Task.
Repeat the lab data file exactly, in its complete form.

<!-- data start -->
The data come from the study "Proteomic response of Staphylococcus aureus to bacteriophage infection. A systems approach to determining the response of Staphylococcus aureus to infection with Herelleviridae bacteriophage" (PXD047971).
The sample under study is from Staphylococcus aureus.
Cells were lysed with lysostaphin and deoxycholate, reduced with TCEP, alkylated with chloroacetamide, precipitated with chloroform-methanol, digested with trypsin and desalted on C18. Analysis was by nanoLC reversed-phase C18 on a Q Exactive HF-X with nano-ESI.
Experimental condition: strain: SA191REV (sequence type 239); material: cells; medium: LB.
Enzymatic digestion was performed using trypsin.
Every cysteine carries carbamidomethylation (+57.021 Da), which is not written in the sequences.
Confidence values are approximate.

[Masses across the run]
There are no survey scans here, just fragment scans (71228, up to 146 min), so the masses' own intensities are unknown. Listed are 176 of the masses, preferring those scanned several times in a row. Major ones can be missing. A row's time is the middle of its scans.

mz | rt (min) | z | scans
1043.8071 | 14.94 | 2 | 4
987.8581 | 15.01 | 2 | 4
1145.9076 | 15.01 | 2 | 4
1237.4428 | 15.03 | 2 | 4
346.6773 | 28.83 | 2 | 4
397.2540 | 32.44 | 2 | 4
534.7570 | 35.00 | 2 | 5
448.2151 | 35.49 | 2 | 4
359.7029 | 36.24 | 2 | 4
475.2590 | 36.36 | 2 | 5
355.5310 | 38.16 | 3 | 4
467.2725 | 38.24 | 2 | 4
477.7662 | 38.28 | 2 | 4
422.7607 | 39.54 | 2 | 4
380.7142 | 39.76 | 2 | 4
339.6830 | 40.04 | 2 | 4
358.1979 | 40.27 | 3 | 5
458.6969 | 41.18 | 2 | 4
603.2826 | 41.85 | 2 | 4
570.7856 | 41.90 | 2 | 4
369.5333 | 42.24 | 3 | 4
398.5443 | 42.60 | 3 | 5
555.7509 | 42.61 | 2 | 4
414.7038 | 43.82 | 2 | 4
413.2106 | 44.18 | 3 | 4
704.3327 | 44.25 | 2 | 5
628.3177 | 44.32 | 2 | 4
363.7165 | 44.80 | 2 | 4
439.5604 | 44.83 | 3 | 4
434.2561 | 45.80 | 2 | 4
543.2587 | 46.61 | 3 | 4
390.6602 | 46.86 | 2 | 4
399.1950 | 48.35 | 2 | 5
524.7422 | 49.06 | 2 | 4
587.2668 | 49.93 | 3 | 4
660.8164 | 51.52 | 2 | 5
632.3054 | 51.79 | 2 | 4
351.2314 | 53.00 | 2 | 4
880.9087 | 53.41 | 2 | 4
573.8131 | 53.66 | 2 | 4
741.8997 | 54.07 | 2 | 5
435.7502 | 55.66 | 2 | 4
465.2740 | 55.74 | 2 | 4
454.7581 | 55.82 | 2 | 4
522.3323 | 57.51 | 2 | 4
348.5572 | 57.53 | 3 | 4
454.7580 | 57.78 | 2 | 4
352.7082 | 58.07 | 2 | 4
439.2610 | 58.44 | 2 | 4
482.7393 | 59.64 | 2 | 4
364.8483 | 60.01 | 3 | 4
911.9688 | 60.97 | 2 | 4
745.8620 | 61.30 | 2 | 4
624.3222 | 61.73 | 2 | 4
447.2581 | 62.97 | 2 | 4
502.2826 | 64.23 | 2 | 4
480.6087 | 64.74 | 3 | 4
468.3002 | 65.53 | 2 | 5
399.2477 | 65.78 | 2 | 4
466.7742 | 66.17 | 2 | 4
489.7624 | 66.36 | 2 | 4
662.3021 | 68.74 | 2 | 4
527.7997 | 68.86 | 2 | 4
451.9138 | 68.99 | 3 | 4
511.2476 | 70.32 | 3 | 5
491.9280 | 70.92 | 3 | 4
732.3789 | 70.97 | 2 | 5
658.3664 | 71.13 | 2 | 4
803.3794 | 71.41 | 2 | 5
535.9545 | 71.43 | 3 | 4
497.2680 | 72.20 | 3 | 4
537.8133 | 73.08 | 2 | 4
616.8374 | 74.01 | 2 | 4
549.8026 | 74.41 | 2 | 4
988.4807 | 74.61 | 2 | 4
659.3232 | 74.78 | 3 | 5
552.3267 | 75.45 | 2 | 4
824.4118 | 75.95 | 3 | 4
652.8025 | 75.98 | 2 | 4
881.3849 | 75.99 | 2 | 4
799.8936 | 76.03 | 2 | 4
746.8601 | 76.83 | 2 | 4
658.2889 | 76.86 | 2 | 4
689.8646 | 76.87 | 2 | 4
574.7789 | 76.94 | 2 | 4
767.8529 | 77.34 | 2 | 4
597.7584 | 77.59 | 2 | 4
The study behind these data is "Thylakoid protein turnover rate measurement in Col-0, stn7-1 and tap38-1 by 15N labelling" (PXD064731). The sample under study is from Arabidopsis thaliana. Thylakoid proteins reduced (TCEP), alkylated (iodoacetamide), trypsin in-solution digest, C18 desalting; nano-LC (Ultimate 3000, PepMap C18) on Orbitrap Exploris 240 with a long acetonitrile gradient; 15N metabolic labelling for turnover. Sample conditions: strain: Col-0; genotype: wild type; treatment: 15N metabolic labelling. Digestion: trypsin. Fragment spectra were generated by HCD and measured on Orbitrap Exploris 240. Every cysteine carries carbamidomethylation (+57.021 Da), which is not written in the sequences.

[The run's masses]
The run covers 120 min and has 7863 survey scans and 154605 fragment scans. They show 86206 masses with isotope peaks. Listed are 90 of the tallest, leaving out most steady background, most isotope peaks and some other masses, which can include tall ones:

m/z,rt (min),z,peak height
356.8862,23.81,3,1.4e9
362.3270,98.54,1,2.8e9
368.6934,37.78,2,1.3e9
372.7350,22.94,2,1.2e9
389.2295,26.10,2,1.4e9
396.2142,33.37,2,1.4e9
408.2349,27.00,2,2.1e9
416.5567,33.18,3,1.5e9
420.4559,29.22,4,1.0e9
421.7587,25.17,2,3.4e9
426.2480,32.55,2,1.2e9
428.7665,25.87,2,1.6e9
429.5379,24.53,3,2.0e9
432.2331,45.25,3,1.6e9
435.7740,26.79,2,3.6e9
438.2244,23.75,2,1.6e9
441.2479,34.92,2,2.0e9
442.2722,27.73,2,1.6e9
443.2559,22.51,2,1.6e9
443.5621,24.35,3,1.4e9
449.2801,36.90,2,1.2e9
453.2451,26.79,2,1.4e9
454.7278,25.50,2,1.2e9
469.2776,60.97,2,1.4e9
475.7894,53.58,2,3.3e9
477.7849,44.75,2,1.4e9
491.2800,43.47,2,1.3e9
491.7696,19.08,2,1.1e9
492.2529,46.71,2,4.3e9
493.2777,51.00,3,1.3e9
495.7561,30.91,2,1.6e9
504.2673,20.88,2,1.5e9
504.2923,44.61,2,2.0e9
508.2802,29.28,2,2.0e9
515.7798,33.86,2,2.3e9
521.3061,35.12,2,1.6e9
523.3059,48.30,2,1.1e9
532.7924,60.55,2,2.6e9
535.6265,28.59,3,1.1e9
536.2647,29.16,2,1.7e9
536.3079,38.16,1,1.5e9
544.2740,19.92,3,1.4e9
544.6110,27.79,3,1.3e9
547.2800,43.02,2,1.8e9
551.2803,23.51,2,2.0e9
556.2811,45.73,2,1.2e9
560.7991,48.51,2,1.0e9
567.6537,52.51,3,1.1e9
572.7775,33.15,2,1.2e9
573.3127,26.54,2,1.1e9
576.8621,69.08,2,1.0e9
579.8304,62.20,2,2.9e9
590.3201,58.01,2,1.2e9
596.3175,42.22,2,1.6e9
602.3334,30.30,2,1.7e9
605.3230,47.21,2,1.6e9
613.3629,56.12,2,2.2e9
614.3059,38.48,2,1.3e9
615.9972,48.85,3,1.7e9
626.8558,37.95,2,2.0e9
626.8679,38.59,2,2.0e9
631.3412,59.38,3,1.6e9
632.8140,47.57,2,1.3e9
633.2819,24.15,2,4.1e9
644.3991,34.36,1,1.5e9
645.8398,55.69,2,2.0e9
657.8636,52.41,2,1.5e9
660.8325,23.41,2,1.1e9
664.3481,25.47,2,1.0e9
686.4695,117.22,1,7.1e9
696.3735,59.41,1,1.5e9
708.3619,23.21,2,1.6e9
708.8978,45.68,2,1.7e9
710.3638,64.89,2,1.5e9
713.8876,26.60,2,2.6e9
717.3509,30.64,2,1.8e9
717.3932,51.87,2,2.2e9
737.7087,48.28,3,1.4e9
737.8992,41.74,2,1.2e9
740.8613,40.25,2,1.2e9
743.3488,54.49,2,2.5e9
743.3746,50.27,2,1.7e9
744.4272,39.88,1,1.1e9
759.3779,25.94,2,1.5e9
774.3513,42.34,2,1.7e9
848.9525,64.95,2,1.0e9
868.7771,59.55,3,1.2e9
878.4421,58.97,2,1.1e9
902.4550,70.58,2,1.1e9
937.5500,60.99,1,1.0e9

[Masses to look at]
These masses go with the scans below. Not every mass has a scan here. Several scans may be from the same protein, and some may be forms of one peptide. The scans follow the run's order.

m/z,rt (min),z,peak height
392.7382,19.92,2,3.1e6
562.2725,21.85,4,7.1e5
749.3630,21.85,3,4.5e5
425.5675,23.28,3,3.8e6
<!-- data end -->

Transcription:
The data come from the study "Proteomic response of Staphylococcus aureus to bacteriophage infection. A systems approach to determining the response of Staphylococcus aureus to infection with Herelleviridae bacteriophage" (PXD047971).
The sample under study is from Staphylococcus aureus.
Cells were lysed with lysostaphin and deoxycholate, reduced with TCEP, alkylated with chloroacetamide, precipitated with chloroform-methanol, digested with trypsin and desalted on C18. Analysis was by nanoLC reversed-phase C18 on a Q Exactive HF-X with nano-ESI.
Experimental condition: strain: SA191REV (sequence type 239); material: cells; medium: LB.
Enzymatic digestion was performed using trypsin.
Every cysteine carries carbamidomethylation (+57.021 Da), which is not written in the sequences.
Confidence values are approximate.

[Masses across the run]
There are no survey scans here, just fragment scans (71228, up to 146 min), so the masses' own intensities are unknown. Listed are 176 of the masses, preferring those scanned several times in a row. Major ones can be missing. A row's time is the middle of its scans.

mz | rt (min) | z | scans
1043.8071 | 14.94 | 2 | 4
987.8581 | 15.01 | 2 | 4
1145.9076 | 15.01 | 2 | 4
1237.4428 | 15.03 | 2 | 4
346.6773 | 28.83 | 2 | 4
397.2540 | 32.44 | 2 | 4
534.7570 | 35.00 | 2 | 5
448.2151 | 35.49 | 2 | 4
359.7029 | 36.24 | 2 | 4
475.2590 | 36.36 | 2 | 5
355.5310 | 38.16 | 3 | 4
467.2725 | 38.24 | 2 | 4
477.7662 | 38.28 | 2 | 4
422.7607 | 39.54 | 2 | 4
380.7142 | 39.76 | 2 | 4
339.6830 | 40.04 | 2 | 4
358.1979 | 40.27 | 3 | 5
458.6969 | 41.18 | 2 | 4
603.2826 | 41.85 | 2 | 4
570.7856 | 41.90 | 2 | 4
369.5333 | 42.24 | 3 | 4
398.5443 | 42.60 | 3 | 5
555.7509 | 42.61 | 2 | 4
414.7038 | 43.82 | 2 | 4
413.2106 | 44.18 | 3 | 4
704.3327 | 44.25 | 2 | 5
628.3177 | 44.32 | 2 | 4
363.7165 | 44.80 | 2 | 4
439.5604 | 44.83 | 3 | 4
434.2561 | 45.80 | 2 | 4
543.2587 | 46.61 | 3 | 4
390.6602 | 46.86 | 2 | 4
399.1950 | 48.35 | 2 | 5
524.7422 | 49.06 | 2 | 4
587.2668 | 49.93 | 3 | 4
660.8164 | 51.52 | 2 | 5
632.3054 | 51.79 | 2 | 4
351.2314 | 53.00 | 2 | 4
880.9087 | 53.41 | 2 | 4
573.8131 | 53.66 | 2 | 4
741.8997 | 54.07 | 2 | 5
435.7502 | 55.66 | 2 | 4
465.2740 | 55.74 | 2 | 4
454.7581 | 55.82 | 2 | 4
522.3323 | 57.51 | 2 | 4
348.5572 | 57.53 | 3 | 4
454.7580 | 57.78 | 2 | 4
352.7082 | 58.07 | 2 | 4
439.2610 | 58.44 | 2 | 4
482.7393 | 59.64 | 2 | 4
364.8483 | 60.01 | 3 | 4
911.9688 | 60.97 | 2 | 4
745.8620 | 61.30 | 2 | 4
624.3222 | 61.73 | 2 | 4
447.2581 | 62.97 | 2 | 4
502.2826 | 64.23 | 2 | 4
480.6087 | 64.74 | 3 | 4
468.3002 | 65.53 | 2 | 5
399.2477 | 65.78 | 2 | 4
466.7742 | 66.17 | 2 | 4
489.7624 | 66.36 | 2 | 4
662.3021 | 68.74 | 2 | 4
527.7997 | 68.86 | 2 | 4
451.9138 | 68.99 | 3 | 4
511.2476 | 70.32 | 3 | 5
491.9280 | 70.92 | 3 | 4
732.3789 | 70.97 | 2 | 5
658.3664 | 71.13 | 2 | 4
803.3794 | 71.41 | 2 | 5
535.9545 | 71.43 | 3 | 4
497.2680 | 72.20 | 3 | 4
537.8133 | 73.08 | 2 | 4
616.8374 | 74.01 | 2 | 4
549.8026 | 74.41 | 2 | 4
988.4807 | 74.61 | 2 | 4
659.3232 | 74.78 | 3 | 5
552.3267 | 75.45 | 2 | 4
824.4118 | 75.95 | 3 | 4
652.8025 | 75.98 | 2 | 4
881.3849 | 75.99 | 2 | 4
799.8936 | 76.03 | 2 | 4
746.8601 | 76.83 | 2 | 4
658.2889 | 76.86 | 2 | 4
689.8646 | 76.87 | 2 | 4
574.7789 | 76.94 | 2 | 4
767.8529 | 77.34 | 2 | 4
597.7584 | 77.59 | 2 | 4
The study behind these data is "Thylakoid protein turnover rate measurement in Col-0, stn7-1 and tap38-1 by 15N labelling" (PXD064731). The sample under study is from Arabidopsis thaliana. Thylakoid proteins reduced (TCEP), alkylated (iodoacetamide), trypsin in-solution digest, C18 desalting; nano-LC (Ultimate 3000, PepMap C18) on Orbitrap Exploris 240 with a long acetonitrile gradient; 15N metabolic labelling for turnover. Sample conditions: strain: Col-0; genotype: wild type; treatment: 15N metabolic labelling. Digestion: trypsin. Fragment spectra were generated by HCD and measured on Orbitrap Exploris 240. Every cysteine carries carbamidomethylation (+57.021 Da), which is not written in the sequences.

[The run's masses]
The run covers 120 min and has 7863 survey scans and 154605 fragment scans. They show 86206 masses with isotope peaks. Listed are 90 of the tallest, leaving out most steady background, most isotope peaks and some other masses, which can include tall ones:

m/z,rt (min),z,peak height
356.8862,23.81,3,1.4e9
362.3270,98.54,1,2.8e9
368.6934,37.78,2,1.3e9
372.7350,22.94,2,1.2e9
389.2295,26.10,2,1.4e9
396.2142,33.37,2,1.4e9
408.2349,27.00,2,2.1e9
416.5567,33.18,3,1.5e9
420.4559,29.22,4,1.0e9
421.7587,25.17,2,3.4e9
426.2480,32.55,2,1.2e9
428.7665,25.87,2,1.6e9
429.5379,24.53,3,2.0e9
432.2331,45.25,3,1.6e9
435.7740,26.79,2,3.6e9
438.2244,23.75,2,1.6e9
441.2479,34.92,2,2.0e9
442.2722,27.73,2,1.6e9
443.2559,22.51,2,1.6e9
443.5621,24.35,3,1.4e9
449.2801,36.90,2,1.2e9
453.2451,26.79,2,1.4e9
454.7278,25.50,2,1.2e9
469.2776,60.97,2,1.4e9
475.7894,53.58,2,3.3e9
477.7849,44.75,2,1.4e9
491.2800,43.47,2,1.3e9
491.7696,19.08,2,1.1e9
492.2529,46.71,2,4.3e9
493.2777,51.00,3,1.3e9
495.7561,30.91,2,1.6e9
504.2673,20.88,2,1.5e9
504.2923,44.61,2,2.0e9
508.2802,29.28,2,2.0e9
515.7798,33.86,2,2.3e9
521.3061,35.12,2,1.6e9
523.3059,48.30,2,1.1e9
532.7924,60.55,2,2.6e9
535.6265,28.59,3,1.1e9
536.2647,29.16,2,1.7e9
536.3079,38.16,1,1.5e9
544.2740,19.92,3,1.4e9
544.6110,27.79,3,1.3e9
547.2800,43.02,2,1.8e9
551.2803,23.51,2,2.0e9
556.2811,45.73,2,1.2e9
560.7991,48.51,2,1.0e9
567.6537,52.51,3,1.1e9
572.7775,33.15,2,1.2e9
573.3127,26.54,2,1.1e9
576.8621,69.08,2,1.0e9
579.8304,62.20,2,2.9e9
590.3201,58.01,2,1.2e9
596.3175,42.22,2,1.6e9
602.3334,30.30,2,1.7e9
605.3230,47.21,2,1.6e9
613.3629,56.12,2,2.2e9
614.3059,38.48,2,1.3e9
615.9972,48.85,3,1.7e9
626.8558,37.95,2,2.0e9
626.8679,38.59,2,2.0e9
631.3412,59.38,3,1.6e9
632.8140,47.57,2,1.3e9
633.2819,24.15,2,4.1e9
644.3991,34.36,1,1.5e9
645.8398,55.69,2,2.0e9
657.8636,52.41,2,1.5e9
660.8325,23.41,2,1.1e9
664.3481,25.47,2,1.0e9
686.4695,117.22,1,7.1e9
696.3735,59.41,1,1.5e9
708.3619,23.21,2,1.6e9
708.8978,45.68,2,1.7e9
710.3638,64.89,2,1.5e9
713.8876,26.60,2,2.6e9
717.3509,30.64,2,1.8e9
717.3932,51.87,2,2.2e9
737.7087,48.28,3,1.4e9
737.8992,41.74,2,1.2e9
740.8613,40.25,2,1.2e9
743.3488,54.49,2,2.5e9
743.3746,50.27,2,1.7e9
744.4272,39.88,1,1.1e9
759.3779,25.94,2,1.5e9
774.3513,42.34,2,1.7e9
848.9525,64.95,2,1.0e9
868.7771,59.55,3,1.2e9
878.4421,58.97,2,1.1e9
902.4550,70.58,2,1.1e9
937.5500,60.99,1,1.0e9

[Masses to look at]
These masses go with the scans below. Not every mass has a scan here. Several scans may be from the same protein, and some may be forms of one peptide. The scans follow the run's order.

m/z,rt (min),z,peak height
392.7382,19.92,2,3.1e6
562.2725,21.85,4,7.1e5
749.3630,21.85,3,4.5e5
425.5675,23.28,3,3.8e6